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Weekly Standard Editor Always Stood Out as a Conservative

William Kristol CLASS OF 1973

By Jacqueline A. Newmyer, CRIMSON STAFF WRITER

William Kristol '73, chief of staff to former vice president Dan Quayle and current editor of the conservative Weekly Standard magazine, began his political education long before arriving at Harvard.

The son of prominent neo-conservatives Irving Kristol and Gertrude Himmelfarb, Kristol was raised in Manhattan's liberal Upper West Side. In 1965, at the age of 12, he passed out leaflets supporting the candidacy of future Senator Daniel Patrick Moynihan (D-N.Y.) for a seat on the city council.

After graduating from the private all-male Collegiate School, Kristol headed to Cambridge. Unlike most of his classmates, who violently opposed the Vietnam War and embraced the radical youth culture of the 1960s, Kristol defended America's involvement in the war and trumpeted conservative causes.

A government concentrator, Kristol found a mentor in Kenan Professor of Government Harvey C. Mansfield Jr. '53, who advised his thesis on the French philosopher Alexis de Tocqueville.

Today the two are friends, and Kristol remembers Mansfield being "a tough grader and a great teacher."

Out of Kristol's extracurricular involvements, perhaps the highlight was his work organizing the Harvard-Radcliffe Students for Scoop Jackson in 1972.

During the presidential race that year, students across the country mobilized in support of George McGovern, who was challenging incumbent President Richard M. Nixon.

Kristol, however, managed to assemble a group of 10 students to distribute leaflets for Jackson, whom he endorsed over Nixon because Nixon seemed too soft on the war and not sufficiently anticommunist. Despite Kristol's efforts, however, Jackson came in seventh in the Massachusetts primary.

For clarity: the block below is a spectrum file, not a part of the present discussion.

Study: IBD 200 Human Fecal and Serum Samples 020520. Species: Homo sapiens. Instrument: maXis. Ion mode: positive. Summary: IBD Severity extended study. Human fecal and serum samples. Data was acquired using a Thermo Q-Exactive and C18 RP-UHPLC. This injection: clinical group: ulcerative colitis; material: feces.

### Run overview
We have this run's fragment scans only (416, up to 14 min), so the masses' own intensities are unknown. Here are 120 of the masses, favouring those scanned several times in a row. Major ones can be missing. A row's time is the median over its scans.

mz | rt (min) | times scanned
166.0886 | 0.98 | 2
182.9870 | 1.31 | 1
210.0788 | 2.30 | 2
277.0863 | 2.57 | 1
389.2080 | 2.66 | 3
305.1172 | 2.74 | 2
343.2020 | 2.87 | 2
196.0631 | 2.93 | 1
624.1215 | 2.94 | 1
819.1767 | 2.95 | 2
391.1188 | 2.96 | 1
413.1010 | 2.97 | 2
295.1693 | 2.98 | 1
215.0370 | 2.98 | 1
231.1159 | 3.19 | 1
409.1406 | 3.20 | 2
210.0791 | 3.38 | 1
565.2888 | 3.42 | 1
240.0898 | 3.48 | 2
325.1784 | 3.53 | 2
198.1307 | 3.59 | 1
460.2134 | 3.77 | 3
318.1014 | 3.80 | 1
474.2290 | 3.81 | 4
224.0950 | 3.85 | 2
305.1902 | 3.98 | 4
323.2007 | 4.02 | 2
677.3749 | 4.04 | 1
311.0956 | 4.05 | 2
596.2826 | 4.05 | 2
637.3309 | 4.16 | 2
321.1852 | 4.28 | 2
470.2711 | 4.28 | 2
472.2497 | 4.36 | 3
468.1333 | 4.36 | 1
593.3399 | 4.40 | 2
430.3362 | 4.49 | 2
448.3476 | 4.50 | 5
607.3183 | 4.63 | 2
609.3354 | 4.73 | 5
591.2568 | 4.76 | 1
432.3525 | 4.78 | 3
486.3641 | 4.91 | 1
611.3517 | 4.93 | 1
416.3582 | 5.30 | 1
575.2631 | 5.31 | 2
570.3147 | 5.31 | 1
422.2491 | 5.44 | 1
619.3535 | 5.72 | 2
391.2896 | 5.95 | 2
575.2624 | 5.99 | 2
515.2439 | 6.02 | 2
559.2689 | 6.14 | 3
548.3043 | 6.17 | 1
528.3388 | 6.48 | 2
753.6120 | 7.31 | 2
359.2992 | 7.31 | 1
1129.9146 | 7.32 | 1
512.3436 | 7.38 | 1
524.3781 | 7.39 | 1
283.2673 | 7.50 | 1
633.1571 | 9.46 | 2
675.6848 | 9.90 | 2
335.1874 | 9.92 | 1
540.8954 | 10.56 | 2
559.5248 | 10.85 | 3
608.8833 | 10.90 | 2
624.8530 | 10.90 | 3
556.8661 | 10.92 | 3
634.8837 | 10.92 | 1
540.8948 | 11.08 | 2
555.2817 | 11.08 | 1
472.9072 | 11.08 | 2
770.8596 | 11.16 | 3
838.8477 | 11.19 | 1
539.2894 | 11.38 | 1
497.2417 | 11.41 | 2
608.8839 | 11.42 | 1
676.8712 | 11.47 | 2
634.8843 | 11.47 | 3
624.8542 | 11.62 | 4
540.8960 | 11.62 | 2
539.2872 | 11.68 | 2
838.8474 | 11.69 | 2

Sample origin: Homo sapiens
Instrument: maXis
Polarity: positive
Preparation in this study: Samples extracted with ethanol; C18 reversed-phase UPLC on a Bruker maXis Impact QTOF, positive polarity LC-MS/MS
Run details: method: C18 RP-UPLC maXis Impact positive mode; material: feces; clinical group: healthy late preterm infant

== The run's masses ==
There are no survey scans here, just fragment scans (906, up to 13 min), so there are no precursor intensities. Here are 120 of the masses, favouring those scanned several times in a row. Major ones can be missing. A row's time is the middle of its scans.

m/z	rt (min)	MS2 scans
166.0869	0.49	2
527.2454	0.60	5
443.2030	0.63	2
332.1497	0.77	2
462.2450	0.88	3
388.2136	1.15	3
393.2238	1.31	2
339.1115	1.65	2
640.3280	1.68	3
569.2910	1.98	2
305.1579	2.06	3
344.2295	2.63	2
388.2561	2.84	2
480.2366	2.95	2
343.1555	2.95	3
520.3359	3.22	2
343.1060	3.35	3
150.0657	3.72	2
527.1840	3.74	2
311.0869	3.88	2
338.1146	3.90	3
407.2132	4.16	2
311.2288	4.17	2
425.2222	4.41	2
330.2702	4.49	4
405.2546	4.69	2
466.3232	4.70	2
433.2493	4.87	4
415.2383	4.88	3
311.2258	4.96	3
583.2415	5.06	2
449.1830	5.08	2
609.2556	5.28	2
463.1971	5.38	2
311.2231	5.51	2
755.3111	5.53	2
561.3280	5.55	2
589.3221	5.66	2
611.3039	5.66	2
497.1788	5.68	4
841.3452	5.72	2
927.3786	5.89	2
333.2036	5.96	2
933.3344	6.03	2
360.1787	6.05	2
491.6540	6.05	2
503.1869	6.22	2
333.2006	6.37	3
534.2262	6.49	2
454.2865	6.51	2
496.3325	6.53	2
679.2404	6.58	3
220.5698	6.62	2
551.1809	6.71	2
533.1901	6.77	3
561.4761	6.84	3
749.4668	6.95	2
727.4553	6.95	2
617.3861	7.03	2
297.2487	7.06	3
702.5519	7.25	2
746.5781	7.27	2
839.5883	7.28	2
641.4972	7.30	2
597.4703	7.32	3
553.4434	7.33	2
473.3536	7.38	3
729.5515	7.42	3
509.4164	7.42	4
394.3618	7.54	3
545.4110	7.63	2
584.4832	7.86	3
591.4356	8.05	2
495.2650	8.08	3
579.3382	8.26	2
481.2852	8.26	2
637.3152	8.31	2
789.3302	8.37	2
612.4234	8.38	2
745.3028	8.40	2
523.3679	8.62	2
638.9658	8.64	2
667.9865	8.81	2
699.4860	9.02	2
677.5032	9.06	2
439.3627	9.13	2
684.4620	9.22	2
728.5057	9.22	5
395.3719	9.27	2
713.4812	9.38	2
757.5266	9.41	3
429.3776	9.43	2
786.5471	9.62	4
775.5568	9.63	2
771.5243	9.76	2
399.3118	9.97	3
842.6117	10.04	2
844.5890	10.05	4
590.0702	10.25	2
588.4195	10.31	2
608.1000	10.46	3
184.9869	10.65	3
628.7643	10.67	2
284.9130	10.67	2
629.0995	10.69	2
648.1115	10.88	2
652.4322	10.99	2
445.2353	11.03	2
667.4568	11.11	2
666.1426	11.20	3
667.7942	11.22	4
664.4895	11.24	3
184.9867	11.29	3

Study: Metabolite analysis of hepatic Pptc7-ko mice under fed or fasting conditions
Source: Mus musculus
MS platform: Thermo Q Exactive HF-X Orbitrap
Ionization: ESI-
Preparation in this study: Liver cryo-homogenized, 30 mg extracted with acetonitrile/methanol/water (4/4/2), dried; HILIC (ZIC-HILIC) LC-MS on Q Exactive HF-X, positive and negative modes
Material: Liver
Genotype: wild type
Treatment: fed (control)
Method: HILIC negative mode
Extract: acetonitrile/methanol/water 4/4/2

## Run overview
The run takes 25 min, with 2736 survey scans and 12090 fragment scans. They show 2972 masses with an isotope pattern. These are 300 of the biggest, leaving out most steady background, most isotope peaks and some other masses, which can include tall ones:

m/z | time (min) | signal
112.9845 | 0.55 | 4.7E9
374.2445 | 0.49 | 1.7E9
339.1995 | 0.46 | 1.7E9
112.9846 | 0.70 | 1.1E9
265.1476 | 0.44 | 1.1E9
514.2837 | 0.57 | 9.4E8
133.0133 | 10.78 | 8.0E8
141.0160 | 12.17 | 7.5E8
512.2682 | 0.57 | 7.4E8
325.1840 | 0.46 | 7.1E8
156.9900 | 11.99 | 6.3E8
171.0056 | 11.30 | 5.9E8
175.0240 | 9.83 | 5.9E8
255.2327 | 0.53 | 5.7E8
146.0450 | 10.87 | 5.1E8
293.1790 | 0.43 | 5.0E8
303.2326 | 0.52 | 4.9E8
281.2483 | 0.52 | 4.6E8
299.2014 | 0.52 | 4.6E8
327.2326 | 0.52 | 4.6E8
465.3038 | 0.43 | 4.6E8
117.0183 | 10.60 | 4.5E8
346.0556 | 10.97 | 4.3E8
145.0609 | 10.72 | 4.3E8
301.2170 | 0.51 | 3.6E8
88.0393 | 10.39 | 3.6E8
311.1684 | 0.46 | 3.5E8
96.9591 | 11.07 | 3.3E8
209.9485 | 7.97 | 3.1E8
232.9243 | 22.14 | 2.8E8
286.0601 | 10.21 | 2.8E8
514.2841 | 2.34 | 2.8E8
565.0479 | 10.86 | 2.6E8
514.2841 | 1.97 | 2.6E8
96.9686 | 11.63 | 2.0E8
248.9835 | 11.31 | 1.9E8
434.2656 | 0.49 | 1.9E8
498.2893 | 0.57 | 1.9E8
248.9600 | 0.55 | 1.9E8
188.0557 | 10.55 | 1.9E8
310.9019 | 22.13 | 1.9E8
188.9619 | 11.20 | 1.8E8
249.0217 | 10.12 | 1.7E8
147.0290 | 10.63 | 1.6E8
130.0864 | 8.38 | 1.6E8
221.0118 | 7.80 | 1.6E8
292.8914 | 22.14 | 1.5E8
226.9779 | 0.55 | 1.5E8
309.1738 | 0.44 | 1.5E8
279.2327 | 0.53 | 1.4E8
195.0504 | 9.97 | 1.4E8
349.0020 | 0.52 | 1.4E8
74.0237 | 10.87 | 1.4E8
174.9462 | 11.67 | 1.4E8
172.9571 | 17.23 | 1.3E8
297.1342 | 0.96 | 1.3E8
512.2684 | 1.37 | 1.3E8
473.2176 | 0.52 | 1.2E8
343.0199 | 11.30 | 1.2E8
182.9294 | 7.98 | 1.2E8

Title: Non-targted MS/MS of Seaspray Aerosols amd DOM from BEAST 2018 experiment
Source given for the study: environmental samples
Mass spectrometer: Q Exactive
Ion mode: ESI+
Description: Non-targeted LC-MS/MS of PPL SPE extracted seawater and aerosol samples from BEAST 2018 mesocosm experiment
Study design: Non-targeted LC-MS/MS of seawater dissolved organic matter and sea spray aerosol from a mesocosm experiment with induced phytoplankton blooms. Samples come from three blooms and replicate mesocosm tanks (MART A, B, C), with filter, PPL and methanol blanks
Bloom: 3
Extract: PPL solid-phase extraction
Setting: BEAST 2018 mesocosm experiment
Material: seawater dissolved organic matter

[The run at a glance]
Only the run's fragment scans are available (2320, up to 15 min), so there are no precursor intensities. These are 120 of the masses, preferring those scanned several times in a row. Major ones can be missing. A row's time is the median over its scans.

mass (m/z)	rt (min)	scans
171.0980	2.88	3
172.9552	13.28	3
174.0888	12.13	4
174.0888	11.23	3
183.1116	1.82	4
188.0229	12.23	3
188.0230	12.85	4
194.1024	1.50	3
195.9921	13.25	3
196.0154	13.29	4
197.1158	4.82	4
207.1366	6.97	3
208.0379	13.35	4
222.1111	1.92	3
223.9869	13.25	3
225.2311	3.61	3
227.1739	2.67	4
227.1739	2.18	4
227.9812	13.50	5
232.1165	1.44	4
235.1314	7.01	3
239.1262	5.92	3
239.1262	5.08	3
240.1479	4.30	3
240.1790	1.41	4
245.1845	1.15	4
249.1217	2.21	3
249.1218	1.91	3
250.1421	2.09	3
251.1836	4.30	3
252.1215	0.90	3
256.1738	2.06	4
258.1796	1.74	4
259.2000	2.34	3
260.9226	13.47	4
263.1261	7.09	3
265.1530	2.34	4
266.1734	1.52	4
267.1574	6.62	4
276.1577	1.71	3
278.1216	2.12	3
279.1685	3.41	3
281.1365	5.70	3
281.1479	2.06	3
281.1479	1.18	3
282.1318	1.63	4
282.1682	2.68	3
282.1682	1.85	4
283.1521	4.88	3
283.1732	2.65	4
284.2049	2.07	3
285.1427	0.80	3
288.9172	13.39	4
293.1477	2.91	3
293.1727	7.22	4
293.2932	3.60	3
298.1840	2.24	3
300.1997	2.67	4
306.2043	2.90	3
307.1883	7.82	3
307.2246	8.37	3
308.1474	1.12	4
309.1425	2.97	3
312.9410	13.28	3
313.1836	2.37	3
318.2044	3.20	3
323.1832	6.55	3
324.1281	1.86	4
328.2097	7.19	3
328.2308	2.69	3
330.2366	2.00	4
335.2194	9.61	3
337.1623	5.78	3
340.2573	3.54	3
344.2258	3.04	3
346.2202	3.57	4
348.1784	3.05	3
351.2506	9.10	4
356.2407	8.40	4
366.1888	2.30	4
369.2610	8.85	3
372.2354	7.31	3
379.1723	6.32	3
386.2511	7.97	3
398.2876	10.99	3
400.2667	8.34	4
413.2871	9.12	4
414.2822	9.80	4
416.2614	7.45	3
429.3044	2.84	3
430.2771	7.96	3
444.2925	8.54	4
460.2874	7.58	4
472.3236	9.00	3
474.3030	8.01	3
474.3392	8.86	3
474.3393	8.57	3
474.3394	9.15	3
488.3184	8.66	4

Yet Jackson's disappointing showing did not deter Kristol from pursuing politics. After graduating magna cum laude from the College, he pursued his government education at the Graduate School of Arts and Sciences.

Of his years in Cambridge, Kristol remembers having a "good time, being a conservative and arguing with everyone." However, Kristol's political beliefs were not a deterrent to his romantic life, as he met wife-to-be, Susan C. Scheinberg '75, on campus.

Although he was definitely in the minority as a right-wing thinker, Kristol says Harvard "had a greater diversity of opinion then than it has now."

After a brief stint teaching at the University of Pennsylvania, Kristol returned to Boston in 1983 to teach at the John F. Kennedy School of Government. He says he was the school's "token conservative."

"The atmosphere was congenial and cordial, but I'm not sure I really fit in," Kristol says.

So when he was called to Washington by William J. Bennett, recently appointed as Secretary of Education by former president Ronald Reagan, Kristol left the Kennedy School and academia for the world of policy-making.

As an aide to Bennett, Kristol showed such political acumen that he was promoted to chief of staff for Vice President Quayle. He was heavily involved in the vice president's family values crusade, including his attack on the television sitcom "Murphy Brown."

After Bush's defeat in 1992, Kristol stayed in Washington, where he founded a conservative think tank and served as a key Republican strategist. Kristol engineered the successful Republican assault on the Clinton health care reform plan.

In his present role as editor of the Weekly Standard, Kristol continues to set the tone for the conservative political agenda.

His appearances on CNN's "Crossfire" and "Inside Politics" and CBS's "Face the Nation," as well as speaking engagements and written opinion pieces in nationwide publications, consolidate Kristol's policy leadership.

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